From: Samantha Atkins (email@example.com)
Date: Mon Jan 28 2002 - 22:04:37 MST
> In a message dated 1/28/02 3:29:57 AM, firstname.lastname@example.org writes:
>>This is, imho, one of her major blunders. She claimed that an
>>immortal robot would have no need for ethics and no standard of
>>values. This speaks rather badly for our future SI, or even for
>>ourselves. Values are a matter of choice of what one most cares
>>about acheiving, not simply and only what one most needs to
>>continue living when death is an alternative and the ultimate
>>disvalue. Effectively immortal beings can thus also have values
>>as can software and robotic sentiences.
> Rand's terms are a little misleading here. "Values" means not
> things you want, but things you *have* to want to be you.
> (Also, "immortal" in this context means cannot die, not merely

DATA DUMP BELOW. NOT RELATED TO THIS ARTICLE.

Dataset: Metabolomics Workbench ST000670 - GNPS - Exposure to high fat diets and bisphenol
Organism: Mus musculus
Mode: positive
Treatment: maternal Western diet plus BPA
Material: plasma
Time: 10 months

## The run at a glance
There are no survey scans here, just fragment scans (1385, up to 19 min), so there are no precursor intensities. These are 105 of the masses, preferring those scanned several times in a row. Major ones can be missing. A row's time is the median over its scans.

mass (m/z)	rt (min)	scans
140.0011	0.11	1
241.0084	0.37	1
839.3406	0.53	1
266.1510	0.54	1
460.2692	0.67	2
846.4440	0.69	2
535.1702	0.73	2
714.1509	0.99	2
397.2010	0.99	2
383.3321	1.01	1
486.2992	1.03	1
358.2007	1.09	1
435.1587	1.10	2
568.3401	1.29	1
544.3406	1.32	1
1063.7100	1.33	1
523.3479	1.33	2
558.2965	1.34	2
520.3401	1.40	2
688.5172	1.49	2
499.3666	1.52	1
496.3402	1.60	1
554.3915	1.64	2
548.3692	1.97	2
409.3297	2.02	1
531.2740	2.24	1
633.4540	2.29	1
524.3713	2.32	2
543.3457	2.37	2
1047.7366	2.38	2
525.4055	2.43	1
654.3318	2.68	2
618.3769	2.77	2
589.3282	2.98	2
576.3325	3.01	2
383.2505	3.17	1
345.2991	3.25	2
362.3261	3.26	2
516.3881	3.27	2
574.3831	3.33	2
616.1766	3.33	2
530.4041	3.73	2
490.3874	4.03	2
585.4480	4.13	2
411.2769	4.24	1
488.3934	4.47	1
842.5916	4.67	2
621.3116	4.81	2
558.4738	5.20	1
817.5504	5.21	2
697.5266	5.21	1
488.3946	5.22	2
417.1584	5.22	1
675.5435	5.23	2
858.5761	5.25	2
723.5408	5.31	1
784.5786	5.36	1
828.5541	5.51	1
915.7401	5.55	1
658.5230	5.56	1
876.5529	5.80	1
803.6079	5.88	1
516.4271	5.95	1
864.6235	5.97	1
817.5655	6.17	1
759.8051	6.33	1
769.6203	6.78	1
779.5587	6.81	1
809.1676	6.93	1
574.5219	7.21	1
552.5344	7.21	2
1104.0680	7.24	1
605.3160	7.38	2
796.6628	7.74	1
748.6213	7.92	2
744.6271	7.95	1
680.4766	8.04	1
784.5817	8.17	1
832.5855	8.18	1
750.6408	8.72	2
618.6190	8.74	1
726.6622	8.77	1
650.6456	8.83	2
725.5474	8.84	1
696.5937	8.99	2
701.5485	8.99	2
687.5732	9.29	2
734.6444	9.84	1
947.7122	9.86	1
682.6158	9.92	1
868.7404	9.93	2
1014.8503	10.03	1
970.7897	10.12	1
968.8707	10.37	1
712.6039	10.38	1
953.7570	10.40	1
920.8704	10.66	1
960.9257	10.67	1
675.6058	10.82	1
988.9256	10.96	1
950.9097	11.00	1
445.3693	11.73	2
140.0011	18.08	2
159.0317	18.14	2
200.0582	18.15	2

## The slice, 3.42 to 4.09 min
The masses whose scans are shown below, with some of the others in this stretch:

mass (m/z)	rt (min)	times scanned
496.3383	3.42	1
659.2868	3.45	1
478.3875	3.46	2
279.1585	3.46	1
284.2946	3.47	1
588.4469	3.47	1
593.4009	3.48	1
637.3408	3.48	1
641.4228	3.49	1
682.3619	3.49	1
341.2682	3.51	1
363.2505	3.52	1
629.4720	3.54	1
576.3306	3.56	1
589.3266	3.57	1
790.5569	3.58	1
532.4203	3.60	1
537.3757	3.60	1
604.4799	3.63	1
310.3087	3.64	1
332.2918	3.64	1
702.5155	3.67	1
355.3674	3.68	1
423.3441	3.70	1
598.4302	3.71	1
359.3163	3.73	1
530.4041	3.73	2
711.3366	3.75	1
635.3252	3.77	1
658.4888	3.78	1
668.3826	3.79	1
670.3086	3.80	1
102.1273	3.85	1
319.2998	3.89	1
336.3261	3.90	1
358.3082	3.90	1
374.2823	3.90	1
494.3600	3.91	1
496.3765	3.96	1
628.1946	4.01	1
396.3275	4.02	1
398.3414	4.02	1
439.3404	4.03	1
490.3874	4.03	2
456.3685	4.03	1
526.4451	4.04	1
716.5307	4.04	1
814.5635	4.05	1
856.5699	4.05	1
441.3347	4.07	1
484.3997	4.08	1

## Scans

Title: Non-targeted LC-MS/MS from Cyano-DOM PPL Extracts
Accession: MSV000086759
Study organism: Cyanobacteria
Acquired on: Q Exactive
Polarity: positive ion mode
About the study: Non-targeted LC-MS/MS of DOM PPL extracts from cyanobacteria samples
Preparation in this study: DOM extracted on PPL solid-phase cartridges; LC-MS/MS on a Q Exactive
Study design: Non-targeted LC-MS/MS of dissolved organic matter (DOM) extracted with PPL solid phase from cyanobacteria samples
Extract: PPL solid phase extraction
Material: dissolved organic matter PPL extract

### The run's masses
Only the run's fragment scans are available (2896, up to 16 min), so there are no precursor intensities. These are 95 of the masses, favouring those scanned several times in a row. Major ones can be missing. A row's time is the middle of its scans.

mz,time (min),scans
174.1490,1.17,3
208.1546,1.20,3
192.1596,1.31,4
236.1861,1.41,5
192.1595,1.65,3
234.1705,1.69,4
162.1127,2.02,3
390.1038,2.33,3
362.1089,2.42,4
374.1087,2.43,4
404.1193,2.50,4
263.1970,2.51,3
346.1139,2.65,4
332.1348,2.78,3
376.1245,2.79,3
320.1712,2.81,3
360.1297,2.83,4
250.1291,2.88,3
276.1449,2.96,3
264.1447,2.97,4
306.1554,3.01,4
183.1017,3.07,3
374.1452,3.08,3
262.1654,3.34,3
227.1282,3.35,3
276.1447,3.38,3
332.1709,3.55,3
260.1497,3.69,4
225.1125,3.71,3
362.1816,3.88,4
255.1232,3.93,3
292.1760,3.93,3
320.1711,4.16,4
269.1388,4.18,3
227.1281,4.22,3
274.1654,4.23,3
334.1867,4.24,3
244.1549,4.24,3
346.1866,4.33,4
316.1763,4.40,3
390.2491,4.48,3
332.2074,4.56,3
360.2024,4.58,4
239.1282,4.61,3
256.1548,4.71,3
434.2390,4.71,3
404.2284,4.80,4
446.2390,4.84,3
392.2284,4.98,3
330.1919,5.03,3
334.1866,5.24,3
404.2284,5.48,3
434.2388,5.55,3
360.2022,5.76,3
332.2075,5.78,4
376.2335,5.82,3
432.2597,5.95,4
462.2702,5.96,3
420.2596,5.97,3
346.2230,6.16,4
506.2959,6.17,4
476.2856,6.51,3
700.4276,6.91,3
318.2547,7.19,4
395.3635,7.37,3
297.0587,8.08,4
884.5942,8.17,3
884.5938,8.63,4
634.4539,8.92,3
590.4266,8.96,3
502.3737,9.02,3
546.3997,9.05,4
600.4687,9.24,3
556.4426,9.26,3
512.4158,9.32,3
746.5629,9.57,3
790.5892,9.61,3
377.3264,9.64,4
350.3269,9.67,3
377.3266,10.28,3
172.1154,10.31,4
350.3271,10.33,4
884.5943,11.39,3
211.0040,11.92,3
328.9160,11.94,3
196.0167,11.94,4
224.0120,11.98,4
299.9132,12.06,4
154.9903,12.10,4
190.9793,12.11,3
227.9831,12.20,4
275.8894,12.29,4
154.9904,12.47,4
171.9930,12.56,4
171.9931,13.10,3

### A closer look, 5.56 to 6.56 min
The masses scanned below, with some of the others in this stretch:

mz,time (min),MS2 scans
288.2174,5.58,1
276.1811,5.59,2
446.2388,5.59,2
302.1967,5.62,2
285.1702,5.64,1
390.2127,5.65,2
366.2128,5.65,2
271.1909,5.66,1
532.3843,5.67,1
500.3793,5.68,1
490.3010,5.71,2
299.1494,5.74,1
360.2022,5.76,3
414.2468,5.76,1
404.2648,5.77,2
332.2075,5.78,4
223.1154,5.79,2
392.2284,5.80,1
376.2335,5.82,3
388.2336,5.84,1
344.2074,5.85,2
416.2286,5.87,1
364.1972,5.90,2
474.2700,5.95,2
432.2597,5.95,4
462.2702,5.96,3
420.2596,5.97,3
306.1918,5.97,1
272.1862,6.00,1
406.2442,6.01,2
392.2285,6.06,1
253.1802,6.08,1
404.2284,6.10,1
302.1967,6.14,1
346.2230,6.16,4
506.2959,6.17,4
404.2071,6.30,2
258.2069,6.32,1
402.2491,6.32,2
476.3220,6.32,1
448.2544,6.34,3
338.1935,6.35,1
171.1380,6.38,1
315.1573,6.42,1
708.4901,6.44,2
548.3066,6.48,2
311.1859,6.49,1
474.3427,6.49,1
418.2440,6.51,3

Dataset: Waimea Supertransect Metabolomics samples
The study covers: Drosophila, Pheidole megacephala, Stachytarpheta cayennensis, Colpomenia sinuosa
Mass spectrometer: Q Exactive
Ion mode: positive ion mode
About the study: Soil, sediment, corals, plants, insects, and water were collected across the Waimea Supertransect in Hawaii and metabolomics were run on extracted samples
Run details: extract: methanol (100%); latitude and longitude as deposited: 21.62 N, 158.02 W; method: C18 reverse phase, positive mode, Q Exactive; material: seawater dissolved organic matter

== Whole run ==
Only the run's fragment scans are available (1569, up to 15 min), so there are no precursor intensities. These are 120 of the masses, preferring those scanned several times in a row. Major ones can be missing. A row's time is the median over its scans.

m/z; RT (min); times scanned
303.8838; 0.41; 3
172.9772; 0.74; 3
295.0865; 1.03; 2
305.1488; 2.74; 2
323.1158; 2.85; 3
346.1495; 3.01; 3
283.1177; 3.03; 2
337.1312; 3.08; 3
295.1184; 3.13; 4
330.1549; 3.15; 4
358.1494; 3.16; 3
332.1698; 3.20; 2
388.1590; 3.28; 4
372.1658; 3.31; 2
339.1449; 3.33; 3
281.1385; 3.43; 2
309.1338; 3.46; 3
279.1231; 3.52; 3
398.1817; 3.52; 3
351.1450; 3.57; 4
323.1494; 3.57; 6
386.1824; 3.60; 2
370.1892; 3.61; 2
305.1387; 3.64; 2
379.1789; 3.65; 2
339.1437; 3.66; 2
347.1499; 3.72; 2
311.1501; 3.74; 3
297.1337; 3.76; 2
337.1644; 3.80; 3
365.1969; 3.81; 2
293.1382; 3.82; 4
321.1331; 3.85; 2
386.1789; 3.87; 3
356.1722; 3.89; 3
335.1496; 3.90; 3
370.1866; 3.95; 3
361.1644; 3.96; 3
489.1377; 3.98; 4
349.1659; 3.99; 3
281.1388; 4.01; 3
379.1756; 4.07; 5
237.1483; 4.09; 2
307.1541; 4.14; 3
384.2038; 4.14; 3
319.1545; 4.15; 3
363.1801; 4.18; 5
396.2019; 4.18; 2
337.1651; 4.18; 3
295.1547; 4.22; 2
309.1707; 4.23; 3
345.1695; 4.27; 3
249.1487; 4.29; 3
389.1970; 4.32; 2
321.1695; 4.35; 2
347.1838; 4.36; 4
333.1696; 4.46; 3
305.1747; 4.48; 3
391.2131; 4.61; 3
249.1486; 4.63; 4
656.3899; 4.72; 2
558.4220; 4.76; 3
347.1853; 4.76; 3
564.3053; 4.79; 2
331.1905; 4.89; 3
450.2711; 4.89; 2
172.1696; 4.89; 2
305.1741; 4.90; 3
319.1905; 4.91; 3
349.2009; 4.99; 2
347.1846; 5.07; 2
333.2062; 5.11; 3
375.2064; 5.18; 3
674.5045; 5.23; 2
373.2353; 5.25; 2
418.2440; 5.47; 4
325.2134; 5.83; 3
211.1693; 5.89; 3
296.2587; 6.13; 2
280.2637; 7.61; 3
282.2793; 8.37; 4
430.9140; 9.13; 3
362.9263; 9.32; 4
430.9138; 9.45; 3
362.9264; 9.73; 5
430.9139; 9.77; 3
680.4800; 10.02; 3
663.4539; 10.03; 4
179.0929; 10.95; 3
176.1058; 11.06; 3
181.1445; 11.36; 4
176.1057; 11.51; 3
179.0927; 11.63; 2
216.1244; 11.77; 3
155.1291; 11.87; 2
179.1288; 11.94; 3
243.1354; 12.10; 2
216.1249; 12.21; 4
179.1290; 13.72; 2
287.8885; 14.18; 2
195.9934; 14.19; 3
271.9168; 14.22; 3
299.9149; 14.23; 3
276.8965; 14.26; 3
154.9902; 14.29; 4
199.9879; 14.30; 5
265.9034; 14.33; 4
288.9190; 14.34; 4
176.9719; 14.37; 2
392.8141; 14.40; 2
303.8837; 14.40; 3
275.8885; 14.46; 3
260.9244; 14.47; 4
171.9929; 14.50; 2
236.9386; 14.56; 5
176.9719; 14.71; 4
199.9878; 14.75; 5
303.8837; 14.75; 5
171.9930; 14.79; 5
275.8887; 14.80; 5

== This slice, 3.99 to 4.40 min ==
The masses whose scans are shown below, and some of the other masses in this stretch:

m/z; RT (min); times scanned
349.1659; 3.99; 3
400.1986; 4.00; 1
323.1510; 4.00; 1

> eternally youthful or some such).
I don't think that is what she meant. She was looking for a
theory of value, of what values are "good for" and what makes
values rational/objective. In the process she limited herself
to a subset of values imho. Which I guess could be what you are
> Translated into more conventional language, she's saying that
> an immortal robot could choose any value set, and implying
> that as a consequence its values would be bizzare and meaningless
> and probably likely to become more so over time. Given that the robot was
> non-reproductive, I would agree with her, and expect a universe
> of such things to be filled with things chasing stuff like perfect
> Go games and interesting methods to torture small animals.
So, what does this say, if correct, about ourselves once we get
to the point where little less than something that wiped out
several light years of our best structures and backups could
kill us? Are we then condemned to have only utterly arbitrary
and "bizarre and meaningless" values? Do we have to keep the
possibility of final death ever close to stay sane?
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